Although every candidate for the House of Delegates will appear on the ballot with a special letter by their name, committing them to one party or another, voters themselves (despite what many of them believe) do not register in Virginia with any party. And, although the General Assembly votes heavily along party lines, and seems in fact to mainly sponsor bills intended only to appeal to their own party, voters find many issues that they can agree on regardless of party. In fact, you can often spend ten minutes or more talking to a voter at their door, nodding your head in agreement with everything they say, without ever even finding out whether they vote with the same party as you.
Steve McBride and I headed out this weekend to a pretty neighborhood in Montgomery County, near Virginia Tech University, and knocked on some doors in this red district. Like many areas, the voter information (VAN) is somewhat unreliable, and missing for many residents altogether, so we just went to any house with cars in the driveway, or signs of anyone being home.
We had a nice, long conversation with a woman who just moved to the area from West Virginia. She talked about how bad the opioid crisis is in Clarksburg, and about that being a main reason she moved her family to Virginia. I suppose it’s somewhat likely she was a Republican, coming from West Virginia, but as she and Steve compared their fears and their ideas for how to solve this terrible crisis–mental health treatment and de-stigmatization, education, drug disposal programs–their respective party affiliations couldn’t have mattered less.
The same was true at the door of a woman who wanted to know not what Steve’s party affiliation was, but rather what his position on the ACP and MVP pipelines was. She had serious concerns about them because the karst soil in the area, which is full of sinkholes, is not supportive of heavy pipelines. Steve, being a scientist who has naturally been paying attention to the science of the pipelines, agreed. They discussed these pipelines not being needed, since we already have pipelines running at only partial capacity. Like concerns over the opioid crisis, opposition to the pipelines crosses party lines. These are issues that voters are ready for their representatives to find solutions to, and they don’t see why it should require one party or the other to have control of the legislature to get things done.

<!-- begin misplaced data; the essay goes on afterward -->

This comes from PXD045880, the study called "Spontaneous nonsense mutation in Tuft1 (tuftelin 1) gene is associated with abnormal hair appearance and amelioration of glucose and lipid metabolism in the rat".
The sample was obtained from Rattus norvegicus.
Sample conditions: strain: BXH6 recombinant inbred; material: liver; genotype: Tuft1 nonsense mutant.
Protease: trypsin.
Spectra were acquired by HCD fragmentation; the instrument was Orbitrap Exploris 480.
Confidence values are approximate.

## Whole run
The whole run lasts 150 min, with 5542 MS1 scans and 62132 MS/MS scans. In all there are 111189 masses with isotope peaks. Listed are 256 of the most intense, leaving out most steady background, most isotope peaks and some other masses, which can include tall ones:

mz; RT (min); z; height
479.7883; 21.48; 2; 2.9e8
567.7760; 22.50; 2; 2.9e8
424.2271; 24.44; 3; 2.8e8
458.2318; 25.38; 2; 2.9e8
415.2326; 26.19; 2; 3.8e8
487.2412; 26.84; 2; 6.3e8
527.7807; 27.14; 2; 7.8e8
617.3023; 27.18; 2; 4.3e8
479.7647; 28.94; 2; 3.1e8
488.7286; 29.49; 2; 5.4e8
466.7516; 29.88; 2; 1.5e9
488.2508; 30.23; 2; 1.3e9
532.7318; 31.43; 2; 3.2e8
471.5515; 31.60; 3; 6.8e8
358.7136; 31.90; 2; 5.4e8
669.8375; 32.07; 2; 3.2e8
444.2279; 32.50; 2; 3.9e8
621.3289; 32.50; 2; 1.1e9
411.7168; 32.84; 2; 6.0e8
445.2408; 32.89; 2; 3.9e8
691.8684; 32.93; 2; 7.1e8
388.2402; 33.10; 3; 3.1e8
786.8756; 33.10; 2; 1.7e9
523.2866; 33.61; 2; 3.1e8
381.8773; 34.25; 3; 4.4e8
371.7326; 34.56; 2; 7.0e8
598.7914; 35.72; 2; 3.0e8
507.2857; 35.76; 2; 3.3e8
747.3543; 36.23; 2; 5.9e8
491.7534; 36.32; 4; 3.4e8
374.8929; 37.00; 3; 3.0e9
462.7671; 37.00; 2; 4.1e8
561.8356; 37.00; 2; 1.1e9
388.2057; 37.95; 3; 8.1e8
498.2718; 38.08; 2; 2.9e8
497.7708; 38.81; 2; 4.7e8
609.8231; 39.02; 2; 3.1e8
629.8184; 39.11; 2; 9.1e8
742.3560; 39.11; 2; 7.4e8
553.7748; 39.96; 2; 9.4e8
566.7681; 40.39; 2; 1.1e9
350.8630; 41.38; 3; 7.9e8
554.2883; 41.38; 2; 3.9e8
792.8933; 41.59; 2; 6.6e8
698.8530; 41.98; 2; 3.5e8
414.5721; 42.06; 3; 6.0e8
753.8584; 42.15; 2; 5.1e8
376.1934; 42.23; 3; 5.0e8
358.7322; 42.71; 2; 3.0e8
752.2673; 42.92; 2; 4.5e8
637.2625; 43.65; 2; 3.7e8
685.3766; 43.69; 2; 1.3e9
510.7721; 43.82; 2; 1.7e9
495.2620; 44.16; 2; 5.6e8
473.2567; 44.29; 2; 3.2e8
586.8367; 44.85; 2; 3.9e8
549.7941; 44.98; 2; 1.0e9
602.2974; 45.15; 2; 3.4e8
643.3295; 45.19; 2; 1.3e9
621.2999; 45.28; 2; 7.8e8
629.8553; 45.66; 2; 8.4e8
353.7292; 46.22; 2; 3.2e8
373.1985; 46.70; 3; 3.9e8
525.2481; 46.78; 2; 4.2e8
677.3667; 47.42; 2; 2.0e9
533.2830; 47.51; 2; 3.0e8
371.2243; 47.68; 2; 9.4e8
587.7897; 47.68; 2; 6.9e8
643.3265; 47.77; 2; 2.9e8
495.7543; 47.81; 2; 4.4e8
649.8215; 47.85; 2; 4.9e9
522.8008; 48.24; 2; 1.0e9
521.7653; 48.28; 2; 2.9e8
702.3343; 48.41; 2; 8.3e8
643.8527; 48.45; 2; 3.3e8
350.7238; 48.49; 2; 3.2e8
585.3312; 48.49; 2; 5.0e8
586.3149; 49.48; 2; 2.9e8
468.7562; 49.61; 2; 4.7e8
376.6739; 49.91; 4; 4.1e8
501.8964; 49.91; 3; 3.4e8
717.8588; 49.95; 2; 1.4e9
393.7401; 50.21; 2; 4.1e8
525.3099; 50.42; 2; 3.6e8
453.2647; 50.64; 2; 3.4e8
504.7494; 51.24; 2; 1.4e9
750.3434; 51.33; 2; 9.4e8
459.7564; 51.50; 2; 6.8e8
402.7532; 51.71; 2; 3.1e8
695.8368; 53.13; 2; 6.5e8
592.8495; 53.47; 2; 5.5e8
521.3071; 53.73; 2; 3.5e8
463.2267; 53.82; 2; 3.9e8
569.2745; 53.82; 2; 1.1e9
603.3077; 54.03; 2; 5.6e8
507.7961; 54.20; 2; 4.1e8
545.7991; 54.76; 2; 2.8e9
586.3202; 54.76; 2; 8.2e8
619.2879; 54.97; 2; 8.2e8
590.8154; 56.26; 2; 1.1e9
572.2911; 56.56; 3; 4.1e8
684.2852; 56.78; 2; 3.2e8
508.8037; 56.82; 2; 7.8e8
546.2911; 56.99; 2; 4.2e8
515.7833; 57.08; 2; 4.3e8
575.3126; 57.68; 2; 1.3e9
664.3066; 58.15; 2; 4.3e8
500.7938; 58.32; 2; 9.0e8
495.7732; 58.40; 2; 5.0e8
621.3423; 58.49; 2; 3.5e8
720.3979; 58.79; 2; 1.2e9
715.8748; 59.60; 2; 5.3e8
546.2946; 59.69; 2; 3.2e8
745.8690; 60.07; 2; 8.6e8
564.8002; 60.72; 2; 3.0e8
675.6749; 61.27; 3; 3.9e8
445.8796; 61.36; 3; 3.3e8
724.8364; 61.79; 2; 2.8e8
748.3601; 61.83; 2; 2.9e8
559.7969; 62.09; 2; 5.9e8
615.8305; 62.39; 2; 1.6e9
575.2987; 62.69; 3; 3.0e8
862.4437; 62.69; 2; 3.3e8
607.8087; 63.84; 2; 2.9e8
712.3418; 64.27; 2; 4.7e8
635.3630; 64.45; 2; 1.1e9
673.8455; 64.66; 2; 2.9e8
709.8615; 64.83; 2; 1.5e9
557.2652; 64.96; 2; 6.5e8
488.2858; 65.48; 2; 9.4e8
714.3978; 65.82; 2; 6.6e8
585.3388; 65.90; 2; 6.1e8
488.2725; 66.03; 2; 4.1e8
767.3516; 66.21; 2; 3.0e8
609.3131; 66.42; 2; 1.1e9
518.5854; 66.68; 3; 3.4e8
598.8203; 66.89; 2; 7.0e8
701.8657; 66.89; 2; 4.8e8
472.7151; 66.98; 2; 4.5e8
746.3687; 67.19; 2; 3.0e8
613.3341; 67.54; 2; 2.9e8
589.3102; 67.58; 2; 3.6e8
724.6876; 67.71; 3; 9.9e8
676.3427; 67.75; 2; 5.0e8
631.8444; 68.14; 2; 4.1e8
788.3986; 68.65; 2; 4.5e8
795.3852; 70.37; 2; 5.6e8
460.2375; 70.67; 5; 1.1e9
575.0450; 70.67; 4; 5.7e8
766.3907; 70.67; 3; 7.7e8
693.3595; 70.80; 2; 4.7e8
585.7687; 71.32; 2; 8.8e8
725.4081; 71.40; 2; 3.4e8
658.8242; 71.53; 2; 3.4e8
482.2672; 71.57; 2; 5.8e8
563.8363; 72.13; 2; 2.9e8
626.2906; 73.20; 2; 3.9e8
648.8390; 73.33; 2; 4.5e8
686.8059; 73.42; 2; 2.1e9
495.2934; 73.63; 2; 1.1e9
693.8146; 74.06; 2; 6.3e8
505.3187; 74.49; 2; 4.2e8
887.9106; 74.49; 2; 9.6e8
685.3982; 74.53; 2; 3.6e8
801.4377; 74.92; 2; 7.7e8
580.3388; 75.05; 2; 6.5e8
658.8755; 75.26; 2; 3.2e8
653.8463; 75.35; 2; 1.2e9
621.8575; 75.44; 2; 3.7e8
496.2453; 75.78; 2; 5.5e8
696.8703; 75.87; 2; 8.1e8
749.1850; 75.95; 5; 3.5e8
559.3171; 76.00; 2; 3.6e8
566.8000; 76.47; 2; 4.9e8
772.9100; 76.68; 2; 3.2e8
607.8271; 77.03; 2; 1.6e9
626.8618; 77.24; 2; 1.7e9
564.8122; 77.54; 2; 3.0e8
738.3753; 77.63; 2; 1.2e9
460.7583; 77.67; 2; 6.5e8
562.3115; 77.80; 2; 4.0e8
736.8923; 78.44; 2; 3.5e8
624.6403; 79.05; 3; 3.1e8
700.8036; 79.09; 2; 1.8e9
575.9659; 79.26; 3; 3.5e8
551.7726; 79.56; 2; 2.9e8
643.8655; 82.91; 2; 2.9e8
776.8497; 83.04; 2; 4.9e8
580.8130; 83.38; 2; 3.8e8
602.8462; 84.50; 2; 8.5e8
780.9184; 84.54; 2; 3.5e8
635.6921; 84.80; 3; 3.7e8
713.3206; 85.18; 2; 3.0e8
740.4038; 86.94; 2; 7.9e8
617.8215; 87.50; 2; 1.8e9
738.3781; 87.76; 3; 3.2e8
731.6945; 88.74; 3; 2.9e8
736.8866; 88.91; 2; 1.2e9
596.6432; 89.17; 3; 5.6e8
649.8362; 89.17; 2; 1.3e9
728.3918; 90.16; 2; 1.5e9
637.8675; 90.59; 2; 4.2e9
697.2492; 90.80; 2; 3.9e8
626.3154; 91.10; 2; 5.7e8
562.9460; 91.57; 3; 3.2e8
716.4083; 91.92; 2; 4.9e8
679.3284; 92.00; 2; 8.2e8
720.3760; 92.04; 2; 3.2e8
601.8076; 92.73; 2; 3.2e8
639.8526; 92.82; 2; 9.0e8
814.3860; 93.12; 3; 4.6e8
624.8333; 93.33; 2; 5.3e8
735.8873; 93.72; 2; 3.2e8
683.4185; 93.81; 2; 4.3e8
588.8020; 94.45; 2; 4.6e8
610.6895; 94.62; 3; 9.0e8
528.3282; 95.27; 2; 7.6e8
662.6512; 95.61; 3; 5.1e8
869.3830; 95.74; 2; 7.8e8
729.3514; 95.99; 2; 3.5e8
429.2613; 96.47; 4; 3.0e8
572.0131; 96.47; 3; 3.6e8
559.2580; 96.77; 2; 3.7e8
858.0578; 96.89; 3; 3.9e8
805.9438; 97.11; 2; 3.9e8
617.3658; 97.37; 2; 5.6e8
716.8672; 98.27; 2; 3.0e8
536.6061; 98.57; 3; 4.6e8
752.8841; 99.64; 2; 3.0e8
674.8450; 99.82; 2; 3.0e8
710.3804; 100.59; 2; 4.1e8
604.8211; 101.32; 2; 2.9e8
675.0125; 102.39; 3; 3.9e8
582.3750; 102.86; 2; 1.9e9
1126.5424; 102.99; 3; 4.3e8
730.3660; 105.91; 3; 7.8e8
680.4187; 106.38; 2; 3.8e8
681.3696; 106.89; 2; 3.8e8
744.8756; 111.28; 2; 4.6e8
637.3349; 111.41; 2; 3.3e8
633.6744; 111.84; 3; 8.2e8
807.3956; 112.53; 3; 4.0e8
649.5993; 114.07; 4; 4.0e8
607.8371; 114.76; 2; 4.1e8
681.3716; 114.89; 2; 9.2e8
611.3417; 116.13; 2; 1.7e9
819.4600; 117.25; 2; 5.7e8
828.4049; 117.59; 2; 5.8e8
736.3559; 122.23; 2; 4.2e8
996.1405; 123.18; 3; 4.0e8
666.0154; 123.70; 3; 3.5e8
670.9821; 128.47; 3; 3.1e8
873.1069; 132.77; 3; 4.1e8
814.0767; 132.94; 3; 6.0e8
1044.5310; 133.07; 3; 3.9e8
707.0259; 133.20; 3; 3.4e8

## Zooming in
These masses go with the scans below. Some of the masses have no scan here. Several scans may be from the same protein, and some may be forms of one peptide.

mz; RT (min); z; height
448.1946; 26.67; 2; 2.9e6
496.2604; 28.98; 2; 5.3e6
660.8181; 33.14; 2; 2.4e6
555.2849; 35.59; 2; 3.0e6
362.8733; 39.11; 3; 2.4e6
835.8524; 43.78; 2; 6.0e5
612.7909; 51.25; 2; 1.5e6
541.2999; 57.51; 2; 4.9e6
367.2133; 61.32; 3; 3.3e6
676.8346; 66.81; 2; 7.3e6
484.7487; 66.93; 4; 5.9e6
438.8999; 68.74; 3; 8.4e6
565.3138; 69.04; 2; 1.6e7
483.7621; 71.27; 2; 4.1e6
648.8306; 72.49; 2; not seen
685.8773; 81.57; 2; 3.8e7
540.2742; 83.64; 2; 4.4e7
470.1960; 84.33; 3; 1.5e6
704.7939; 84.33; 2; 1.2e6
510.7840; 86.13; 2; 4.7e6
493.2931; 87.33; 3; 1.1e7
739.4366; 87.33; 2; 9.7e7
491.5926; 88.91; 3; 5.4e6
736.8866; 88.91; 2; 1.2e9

Finally, at our last door, we spoke to a voter who, without having revealed any party affiliation, asked the question that most candidates dread: “What do you think of the current administration?” Steve answered that he’s not running in Washington DC, he’s running in Virginia–to the extent that Trump’s actions harm Virginians, he’ll do everything in his power to fight them; if Trump’s actions help Virginians, he’ll support them. This is important–people who vote Republican in national elections do not necessarily do so in local elections, because there are different issues at stake. Many people support spending by local governments where they insist on greater fiscal responsibility at national levels. Or are willing to regulate issues at the local level where they do not support regulation at the national level.
She turned out to be a RINO. She’d “registered as a Republican because her father made her” when she first became old enough to vote. But she was no fan of Trump, was leaning strongly towards Northam, and was ecstatic to see Steve running for the House of Delegates. Our data listed her as a strong Democrat, based on her recent voting history. But I think there’s a silver lining to Trump winning last November (if you look desperately enough): we’re all assessing our relationship to our “party” and thinking hard about how far we’d let our party go in the wrong direction before we’d stand up and speak out. We’re also having these hard conversations at doors, and with our neighbors and friends–we’re cautiously moving from politics being one of the two things never discussed in polite company to politics being the most important thing to discuss.